Chapter 2 - Structure: This chapter focuses on the way words are put together to build sentences. Radford discusses the idea that a series of binary merger operations are carried out in this process, and he introduces the use of tree diagrams. He furthermore presents the Minimalist view that function words, such as determiners, can serve as heads for phrases and explains key concepts used throughout the book, such as Tense Projection or Tense Phrase (TP), Complementiser Projection or Complementiser Phrase (CP), and ''c-command.''
Chapter 3 - Null constituents: The concept of ''constituents which have grammatical and semantic features but lack audible phonetic features (and so are 'silent' or 'inaudible')'' (81) is the topic of this chapter. While these constituents are not audible, the syntax of the phrase in question is a product of the operation of such features. For example, in a simple sentence such as ''He enjoys syntax'' (89) there is a null auxiliary or abstract tense feature which is lowered from the head of the TP onto the main verb, a phenomenon known as affix hopping. Radford presents the notion that all phrases are headed by overt complementisers such as ''that'' or ''if,'' or null complementisers which indicate the force of the structure, i.e. whether it is declarative, interrogative, imperative or exclamative in nature.
Chapter 4 - Head movement: So far, Radford has introduced necessary concepts to understand merger operations in the framework of Minimalist syntax; now he presents and demonstrates various movement operations that account for such structures as inverted auxiliaries in questions. Ultimately, head movement operations involve copying and deletion operations. The notion that complementisers are strong in nature and thus attract auxiliary movement is also explained.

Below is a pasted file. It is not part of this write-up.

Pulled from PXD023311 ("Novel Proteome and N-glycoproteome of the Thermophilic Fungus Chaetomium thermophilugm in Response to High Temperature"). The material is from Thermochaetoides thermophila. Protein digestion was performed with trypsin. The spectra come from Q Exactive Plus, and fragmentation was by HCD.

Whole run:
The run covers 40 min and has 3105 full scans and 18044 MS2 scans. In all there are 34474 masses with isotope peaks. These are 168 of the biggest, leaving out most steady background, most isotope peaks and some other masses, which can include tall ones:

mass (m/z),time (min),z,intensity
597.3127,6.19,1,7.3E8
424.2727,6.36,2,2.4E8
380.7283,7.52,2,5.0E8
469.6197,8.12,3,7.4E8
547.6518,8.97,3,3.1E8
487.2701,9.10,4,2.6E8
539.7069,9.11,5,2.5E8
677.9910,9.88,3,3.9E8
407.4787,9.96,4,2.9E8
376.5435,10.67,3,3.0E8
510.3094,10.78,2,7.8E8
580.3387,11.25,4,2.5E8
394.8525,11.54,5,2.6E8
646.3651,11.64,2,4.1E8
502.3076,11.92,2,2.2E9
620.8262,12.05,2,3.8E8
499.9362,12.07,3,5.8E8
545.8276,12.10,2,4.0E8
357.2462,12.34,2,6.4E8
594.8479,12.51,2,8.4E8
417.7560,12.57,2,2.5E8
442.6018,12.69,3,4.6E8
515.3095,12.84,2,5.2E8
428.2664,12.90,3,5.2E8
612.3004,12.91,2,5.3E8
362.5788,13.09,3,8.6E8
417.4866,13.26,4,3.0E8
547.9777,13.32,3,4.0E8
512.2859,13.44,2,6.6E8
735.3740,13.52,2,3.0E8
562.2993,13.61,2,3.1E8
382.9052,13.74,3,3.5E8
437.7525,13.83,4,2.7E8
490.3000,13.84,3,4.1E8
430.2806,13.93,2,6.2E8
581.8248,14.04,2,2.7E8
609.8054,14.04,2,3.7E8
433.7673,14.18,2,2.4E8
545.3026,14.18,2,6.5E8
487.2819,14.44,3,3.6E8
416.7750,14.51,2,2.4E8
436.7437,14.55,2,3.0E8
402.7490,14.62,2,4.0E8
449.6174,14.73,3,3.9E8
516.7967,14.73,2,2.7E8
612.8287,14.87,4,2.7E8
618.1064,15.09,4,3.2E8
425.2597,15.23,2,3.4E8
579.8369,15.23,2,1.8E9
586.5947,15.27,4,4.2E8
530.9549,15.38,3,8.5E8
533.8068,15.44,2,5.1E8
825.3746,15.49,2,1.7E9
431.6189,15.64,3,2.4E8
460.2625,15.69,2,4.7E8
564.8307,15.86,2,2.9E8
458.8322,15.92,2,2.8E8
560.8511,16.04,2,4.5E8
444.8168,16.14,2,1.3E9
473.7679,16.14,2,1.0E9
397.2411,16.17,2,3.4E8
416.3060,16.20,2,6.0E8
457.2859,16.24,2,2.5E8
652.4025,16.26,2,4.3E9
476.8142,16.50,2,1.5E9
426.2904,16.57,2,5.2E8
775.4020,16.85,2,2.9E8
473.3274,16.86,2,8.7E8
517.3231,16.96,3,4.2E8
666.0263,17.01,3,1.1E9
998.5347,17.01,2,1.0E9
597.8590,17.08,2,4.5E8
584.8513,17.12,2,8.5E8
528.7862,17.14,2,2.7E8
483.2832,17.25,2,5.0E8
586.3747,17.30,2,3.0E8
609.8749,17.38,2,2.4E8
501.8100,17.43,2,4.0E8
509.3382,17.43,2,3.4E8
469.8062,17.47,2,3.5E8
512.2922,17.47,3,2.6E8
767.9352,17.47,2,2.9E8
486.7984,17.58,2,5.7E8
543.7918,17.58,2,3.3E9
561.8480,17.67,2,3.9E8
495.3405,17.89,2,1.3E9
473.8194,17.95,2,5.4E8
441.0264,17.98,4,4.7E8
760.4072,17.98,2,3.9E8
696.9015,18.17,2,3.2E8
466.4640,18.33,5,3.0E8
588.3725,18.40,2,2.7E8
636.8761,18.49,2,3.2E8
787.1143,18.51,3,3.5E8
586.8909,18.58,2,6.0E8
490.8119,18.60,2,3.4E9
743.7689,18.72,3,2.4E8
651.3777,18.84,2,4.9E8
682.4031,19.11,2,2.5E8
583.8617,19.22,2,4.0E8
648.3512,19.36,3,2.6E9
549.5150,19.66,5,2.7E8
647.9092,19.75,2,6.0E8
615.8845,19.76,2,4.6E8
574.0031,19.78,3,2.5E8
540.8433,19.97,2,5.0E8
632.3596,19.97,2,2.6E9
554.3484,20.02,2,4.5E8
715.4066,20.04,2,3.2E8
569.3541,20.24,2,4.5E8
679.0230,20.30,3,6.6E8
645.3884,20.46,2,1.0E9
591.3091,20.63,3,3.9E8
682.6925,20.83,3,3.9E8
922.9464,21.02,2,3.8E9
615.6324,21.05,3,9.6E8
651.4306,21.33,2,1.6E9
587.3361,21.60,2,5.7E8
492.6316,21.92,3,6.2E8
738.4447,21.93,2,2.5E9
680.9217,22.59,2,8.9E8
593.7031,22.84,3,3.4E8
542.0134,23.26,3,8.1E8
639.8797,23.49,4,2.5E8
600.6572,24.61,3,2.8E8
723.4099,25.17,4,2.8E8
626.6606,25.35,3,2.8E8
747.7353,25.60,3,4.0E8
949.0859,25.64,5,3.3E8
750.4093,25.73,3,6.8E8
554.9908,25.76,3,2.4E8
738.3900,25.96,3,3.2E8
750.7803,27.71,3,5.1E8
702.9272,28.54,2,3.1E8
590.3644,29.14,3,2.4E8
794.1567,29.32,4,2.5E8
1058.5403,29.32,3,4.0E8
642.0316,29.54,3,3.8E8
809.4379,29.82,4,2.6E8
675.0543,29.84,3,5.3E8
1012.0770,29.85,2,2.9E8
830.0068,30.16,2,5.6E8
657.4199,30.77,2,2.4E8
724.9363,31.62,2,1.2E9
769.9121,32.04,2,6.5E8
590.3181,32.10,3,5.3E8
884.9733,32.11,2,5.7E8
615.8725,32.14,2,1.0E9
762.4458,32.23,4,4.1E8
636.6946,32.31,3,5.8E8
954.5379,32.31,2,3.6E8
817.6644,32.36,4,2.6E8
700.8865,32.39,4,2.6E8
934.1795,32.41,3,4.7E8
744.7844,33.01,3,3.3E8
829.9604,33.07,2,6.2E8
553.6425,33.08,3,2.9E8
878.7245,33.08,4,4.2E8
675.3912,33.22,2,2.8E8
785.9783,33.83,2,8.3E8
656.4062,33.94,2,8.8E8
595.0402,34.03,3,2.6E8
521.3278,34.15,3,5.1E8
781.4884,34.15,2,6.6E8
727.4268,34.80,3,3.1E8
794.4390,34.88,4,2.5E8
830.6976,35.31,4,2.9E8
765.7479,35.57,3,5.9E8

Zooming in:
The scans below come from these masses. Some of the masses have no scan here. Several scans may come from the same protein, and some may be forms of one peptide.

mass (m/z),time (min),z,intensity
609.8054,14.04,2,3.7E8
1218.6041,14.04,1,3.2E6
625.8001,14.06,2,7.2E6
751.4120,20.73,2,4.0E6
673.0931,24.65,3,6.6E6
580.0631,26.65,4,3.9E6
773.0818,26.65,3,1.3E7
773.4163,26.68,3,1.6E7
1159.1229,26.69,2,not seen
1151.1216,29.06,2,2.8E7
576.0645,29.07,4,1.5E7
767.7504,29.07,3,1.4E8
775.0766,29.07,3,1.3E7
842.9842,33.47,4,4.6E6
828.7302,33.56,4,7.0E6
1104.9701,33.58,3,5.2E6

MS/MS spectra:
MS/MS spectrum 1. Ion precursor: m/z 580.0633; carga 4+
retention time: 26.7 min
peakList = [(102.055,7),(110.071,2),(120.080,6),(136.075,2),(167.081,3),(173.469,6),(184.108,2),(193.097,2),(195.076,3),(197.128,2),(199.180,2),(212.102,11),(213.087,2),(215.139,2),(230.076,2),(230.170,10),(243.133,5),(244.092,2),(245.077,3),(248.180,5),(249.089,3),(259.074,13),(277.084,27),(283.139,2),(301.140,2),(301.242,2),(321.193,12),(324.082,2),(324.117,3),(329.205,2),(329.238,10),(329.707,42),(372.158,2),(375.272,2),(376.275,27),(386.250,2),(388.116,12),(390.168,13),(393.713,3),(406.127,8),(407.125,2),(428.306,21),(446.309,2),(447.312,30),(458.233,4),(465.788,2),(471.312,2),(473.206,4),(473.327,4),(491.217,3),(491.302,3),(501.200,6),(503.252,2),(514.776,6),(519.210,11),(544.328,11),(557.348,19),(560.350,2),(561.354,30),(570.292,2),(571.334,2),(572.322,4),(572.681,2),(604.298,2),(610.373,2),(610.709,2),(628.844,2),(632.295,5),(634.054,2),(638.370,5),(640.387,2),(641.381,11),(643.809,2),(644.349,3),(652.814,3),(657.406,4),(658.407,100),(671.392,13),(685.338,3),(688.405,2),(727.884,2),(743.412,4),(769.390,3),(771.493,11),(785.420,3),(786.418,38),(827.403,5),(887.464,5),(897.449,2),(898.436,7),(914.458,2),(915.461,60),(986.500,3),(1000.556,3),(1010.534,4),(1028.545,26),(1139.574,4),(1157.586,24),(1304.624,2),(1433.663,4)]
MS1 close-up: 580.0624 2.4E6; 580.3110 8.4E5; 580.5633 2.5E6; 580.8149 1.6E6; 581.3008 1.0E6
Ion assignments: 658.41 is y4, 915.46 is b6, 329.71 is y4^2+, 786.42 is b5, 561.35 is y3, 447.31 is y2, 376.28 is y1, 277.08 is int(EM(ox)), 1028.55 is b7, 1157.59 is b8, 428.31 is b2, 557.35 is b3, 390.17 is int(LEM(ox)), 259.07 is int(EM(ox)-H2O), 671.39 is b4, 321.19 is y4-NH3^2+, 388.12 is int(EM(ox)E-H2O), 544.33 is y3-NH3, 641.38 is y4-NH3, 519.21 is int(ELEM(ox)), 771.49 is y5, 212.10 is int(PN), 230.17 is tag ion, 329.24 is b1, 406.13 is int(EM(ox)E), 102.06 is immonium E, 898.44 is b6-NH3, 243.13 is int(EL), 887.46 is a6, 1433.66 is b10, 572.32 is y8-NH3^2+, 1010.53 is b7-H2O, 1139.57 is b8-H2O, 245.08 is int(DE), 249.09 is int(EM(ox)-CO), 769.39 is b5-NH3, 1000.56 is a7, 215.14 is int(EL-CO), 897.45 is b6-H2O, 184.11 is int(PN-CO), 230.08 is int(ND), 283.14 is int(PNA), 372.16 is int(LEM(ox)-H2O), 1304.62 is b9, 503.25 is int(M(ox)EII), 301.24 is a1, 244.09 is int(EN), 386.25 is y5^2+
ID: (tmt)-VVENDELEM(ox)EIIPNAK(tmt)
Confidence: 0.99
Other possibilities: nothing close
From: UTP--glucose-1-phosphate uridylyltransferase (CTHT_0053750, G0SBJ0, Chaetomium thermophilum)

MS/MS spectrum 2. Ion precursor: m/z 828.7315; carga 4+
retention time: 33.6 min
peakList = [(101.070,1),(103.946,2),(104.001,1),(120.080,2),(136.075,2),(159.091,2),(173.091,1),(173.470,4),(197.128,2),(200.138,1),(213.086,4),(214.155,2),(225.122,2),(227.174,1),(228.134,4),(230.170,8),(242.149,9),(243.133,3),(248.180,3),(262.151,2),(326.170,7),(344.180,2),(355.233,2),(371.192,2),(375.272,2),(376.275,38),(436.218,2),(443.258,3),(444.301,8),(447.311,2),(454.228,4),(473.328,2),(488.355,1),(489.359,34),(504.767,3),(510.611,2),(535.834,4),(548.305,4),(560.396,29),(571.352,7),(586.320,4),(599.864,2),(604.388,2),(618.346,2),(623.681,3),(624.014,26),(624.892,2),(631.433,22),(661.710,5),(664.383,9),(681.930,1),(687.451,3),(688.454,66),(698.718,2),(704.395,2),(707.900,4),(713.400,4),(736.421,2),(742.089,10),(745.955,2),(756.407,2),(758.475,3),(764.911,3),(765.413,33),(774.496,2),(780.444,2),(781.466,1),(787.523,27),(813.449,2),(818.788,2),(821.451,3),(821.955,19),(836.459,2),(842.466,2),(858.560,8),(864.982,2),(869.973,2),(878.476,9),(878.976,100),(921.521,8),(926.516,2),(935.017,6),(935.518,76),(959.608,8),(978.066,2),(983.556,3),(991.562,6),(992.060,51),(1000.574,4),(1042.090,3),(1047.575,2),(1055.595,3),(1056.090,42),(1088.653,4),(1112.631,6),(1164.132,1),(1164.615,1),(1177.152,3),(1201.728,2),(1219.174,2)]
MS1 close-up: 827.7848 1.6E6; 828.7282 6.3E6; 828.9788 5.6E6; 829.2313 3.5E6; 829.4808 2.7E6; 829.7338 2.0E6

Chapter 5 - Wh-movement: This chapter looks at how question words ('who', 'what', 'why', etc.) become specifiers (the position preceding the head of Complementiser Phrases). In this context, a question such as ''What languages can you speak?'' has a paraphrase structure of ''You can speak what languages?'' (152-153). The wh-movement we see here is revealed to be a copying and deletion movement which leaves behind a null copy of itself, also known as a ''trace.''
Chapter 6 - A-movement: ''A'' refers to arguments, which are subjects and complements of verbs, and this chapter first defines the various semantic roles of arguments and then explains the movement operations which allow them to become subjects, or specifiers, within the TP. The ''VP (Verb Phrase)-Internal Subject Hypothesis'' is discussed as the basis of this operation: It is the hypothesis that ''subjects originate internally within VP'' (199). Further introduced and discussed are the concepts of controlling and raising predicates.